CHA News

Gov. Newsom Outlines Investments in Mental Health Services, Behavioral Health Housing

For behavioral health directors

This post has been archived and contains information that may be out of date.

On Aug. 5, Gov. Newsom outlined his plan for record investments in mental health services and behavioral health housing as part of a comprehensive approach to tackling the state’s homelessness crisis.

The governor’s plan includes a $12 billion investment over two years to confront the homelessness crisis, helping the most unwell individuals move off the streets and into housing with wrap-around services. Part of this investment includes a $3 billion behavioral health housing initiative that is expected to create 22,000 new beds and treatment slots, a component of the 42,000 new homeless housing units that will be created under the California Comeback Plan.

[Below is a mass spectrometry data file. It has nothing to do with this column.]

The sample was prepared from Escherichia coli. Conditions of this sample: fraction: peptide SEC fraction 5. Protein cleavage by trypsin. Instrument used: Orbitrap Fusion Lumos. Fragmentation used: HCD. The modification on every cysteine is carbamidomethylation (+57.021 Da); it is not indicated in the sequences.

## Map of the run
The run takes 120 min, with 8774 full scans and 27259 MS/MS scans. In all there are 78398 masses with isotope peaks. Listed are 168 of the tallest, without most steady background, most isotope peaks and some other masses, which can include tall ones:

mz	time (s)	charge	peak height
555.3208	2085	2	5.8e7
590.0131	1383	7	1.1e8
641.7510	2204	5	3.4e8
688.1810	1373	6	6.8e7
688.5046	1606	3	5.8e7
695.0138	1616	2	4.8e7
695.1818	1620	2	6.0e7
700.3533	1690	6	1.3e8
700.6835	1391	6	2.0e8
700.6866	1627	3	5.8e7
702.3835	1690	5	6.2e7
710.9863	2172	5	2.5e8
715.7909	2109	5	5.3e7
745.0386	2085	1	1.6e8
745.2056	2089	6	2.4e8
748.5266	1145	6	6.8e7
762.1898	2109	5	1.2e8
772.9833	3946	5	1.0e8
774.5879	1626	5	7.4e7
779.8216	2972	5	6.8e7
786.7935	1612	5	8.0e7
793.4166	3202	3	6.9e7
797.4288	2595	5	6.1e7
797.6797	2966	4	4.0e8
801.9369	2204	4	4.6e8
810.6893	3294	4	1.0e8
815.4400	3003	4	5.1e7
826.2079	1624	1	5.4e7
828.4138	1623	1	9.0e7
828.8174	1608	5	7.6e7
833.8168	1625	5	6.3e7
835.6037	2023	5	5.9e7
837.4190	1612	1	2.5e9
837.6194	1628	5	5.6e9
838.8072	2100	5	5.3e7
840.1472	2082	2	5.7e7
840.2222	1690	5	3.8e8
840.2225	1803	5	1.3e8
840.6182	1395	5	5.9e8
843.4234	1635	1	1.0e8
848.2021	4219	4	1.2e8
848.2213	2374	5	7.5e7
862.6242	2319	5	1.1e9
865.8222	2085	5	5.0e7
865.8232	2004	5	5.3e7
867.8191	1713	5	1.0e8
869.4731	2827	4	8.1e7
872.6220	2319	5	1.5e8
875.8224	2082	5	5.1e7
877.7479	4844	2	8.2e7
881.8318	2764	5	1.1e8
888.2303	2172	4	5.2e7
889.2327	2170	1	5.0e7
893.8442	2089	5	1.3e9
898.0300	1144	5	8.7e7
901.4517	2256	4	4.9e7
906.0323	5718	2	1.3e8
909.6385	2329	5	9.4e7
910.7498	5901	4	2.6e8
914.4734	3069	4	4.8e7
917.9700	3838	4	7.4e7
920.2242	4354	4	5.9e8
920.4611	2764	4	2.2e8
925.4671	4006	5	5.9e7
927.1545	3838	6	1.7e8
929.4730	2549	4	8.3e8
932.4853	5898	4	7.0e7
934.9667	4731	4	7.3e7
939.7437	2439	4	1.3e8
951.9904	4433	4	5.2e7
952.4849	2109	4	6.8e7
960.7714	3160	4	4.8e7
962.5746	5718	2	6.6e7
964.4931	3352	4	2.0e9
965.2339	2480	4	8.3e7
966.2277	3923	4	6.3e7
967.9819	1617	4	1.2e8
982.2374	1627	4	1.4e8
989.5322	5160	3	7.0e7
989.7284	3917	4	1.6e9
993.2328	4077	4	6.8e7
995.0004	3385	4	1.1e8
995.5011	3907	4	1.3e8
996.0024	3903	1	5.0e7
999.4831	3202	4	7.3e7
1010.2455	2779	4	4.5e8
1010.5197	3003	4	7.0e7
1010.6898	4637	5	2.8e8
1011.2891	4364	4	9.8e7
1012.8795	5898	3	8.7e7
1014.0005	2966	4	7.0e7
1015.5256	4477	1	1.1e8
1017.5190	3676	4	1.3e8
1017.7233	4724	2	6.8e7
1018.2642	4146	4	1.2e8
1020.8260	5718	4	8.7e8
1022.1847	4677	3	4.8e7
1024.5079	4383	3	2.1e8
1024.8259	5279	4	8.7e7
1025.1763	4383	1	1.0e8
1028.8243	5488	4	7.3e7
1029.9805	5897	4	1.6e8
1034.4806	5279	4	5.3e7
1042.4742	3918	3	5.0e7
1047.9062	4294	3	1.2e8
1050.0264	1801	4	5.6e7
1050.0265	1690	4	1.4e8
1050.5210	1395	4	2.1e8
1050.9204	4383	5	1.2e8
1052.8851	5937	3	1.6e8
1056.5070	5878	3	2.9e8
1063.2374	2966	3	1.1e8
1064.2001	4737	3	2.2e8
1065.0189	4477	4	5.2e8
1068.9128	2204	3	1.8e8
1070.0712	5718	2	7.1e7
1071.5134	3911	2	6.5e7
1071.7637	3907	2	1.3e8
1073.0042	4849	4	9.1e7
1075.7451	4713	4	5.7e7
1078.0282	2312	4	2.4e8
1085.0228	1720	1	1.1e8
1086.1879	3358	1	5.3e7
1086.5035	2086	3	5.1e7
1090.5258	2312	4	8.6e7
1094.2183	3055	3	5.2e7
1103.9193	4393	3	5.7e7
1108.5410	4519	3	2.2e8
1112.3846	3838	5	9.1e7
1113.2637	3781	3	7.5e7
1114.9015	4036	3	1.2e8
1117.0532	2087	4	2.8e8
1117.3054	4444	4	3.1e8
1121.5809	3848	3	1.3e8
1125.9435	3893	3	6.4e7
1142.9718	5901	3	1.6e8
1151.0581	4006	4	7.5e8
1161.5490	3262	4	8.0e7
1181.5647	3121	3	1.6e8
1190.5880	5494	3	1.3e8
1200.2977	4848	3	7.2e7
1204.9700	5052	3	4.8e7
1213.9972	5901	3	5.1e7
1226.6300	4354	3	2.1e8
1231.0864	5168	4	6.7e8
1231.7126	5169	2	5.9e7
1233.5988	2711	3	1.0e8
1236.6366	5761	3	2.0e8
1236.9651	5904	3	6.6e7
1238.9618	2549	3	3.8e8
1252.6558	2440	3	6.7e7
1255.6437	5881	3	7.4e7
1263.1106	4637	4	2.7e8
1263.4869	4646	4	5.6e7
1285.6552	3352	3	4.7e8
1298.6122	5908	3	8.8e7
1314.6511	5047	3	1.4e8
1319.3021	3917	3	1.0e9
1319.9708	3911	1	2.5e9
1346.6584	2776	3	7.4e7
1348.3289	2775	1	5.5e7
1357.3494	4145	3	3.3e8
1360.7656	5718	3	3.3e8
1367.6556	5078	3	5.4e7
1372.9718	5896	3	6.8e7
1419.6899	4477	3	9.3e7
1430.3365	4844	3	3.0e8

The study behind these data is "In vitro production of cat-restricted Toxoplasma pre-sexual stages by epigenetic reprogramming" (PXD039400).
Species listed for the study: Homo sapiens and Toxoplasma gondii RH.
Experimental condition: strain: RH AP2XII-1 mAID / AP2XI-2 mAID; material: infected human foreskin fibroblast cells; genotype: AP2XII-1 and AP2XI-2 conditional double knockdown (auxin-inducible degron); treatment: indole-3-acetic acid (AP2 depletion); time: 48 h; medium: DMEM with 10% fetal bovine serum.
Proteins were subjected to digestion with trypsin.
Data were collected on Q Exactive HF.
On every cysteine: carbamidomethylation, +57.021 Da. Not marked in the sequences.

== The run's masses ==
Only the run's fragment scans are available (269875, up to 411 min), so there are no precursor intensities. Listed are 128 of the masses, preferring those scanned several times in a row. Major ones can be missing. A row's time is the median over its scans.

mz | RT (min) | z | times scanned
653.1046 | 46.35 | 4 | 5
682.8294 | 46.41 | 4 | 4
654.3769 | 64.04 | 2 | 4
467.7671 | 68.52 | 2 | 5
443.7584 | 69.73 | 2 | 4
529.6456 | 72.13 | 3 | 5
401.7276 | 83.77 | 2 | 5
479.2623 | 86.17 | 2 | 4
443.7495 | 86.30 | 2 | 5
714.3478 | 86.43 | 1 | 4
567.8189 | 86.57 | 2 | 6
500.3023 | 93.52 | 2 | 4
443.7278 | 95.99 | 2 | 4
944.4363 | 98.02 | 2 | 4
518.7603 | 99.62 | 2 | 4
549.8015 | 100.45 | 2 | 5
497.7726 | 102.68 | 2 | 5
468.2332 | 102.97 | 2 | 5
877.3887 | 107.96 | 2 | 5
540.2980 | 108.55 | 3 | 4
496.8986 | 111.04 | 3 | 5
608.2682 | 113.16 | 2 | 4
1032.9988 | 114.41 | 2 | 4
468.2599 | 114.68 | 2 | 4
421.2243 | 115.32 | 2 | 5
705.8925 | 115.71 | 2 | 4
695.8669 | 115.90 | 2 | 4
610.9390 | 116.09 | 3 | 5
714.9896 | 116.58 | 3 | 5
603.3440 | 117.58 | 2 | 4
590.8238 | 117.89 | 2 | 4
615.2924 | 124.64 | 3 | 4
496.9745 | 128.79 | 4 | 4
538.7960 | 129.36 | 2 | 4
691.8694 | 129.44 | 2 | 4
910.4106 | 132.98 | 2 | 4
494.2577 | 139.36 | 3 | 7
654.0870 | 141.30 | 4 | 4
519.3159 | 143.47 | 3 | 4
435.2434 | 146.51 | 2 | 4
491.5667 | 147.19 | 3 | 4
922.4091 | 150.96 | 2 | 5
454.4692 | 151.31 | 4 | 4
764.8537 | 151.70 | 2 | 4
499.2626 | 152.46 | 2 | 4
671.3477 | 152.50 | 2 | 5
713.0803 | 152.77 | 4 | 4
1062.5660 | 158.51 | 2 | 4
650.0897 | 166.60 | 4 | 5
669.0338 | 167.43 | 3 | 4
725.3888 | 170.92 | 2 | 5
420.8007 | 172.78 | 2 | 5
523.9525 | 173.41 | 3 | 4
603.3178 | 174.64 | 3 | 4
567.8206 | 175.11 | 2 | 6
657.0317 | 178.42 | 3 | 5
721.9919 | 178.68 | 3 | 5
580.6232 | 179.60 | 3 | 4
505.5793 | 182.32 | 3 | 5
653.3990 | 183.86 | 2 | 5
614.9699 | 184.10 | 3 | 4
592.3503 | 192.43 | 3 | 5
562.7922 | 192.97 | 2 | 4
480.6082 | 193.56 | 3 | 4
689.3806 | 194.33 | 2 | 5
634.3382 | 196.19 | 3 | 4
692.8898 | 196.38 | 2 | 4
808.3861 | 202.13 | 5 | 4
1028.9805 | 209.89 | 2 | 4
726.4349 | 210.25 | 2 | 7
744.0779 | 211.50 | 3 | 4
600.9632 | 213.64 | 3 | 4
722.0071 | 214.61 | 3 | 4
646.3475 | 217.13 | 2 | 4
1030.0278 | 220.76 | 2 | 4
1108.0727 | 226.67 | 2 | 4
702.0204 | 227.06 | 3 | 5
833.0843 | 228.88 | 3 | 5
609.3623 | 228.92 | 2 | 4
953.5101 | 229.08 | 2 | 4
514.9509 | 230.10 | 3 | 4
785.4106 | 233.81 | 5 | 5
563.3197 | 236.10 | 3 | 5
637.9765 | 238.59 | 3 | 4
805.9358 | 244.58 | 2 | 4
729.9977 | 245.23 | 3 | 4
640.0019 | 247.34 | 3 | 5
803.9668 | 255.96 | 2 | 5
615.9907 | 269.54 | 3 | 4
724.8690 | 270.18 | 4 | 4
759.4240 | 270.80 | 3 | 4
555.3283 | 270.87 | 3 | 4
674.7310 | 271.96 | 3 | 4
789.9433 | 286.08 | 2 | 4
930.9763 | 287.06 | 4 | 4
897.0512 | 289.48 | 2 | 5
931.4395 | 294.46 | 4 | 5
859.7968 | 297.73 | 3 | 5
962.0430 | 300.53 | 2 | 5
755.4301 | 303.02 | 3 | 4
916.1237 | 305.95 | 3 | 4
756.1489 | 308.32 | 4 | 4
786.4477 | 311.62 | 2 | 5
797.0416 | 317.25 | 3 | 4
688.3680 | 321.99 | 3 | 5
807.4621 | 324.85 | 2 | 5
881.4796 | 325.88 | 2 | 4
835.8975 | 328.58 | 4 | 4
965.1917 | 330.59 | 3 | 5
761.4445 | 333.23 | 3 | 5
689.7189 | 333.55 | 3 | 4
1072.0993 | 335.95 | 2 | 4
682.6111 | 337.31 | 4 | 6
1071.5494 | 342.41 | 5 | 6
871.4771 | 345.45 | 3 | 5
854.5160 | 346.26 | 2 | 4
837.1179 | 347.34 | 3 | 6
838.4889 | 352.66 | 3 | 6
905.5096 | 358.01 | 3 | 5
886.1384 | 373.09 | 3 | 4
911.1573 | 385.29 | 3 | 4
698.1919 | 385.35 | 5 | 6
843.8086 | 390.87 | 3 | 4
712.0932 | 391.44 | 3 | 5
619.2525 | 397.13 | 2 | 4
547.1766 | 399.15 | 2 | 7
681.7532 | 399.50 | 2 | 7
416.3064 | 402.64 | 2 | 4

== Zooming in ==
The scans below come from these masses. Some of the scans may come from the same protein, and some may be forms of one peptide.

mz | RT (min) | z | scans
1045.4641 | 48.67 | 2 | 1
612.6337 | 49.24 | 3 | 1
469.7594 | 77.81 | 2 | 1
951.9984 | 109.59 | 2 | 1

There are other initiatives designed to address behavioral health. Last year, Gov. Newsom signed legislation to strengthen Laura’s Law and expand funding for the treatment of substance abuse. Assembly Bill (AB) 1976 makes county participation in assisted outpatient treatment (i.e., Laura’s Law) automatic unless a county opts out. As of June 2021, a total of 31 counties in California have not opted out and will implement Laura’s Law, covering 80% of the state’s population.

AB 2265 expands the kinds of services Mental Health Services Act funds can pay for, specifically addiction treatment. In addition, the Department of Health Care Services has leveraged over $260 million in federal opioid funding to support the Medication Assisted Treatment Expansion Project, allowing easy access to opioid addiction treatment in emergency departments and hospitals, primary care clinics, drug treatment programs, jails and prisons, and other health care settings.

The governor’s plan also moves forward the California Advancing and Innovating Medi-Cal Program by including whole person care approaches and addressing social determinants of health to better serve California’s most vulnerable residents.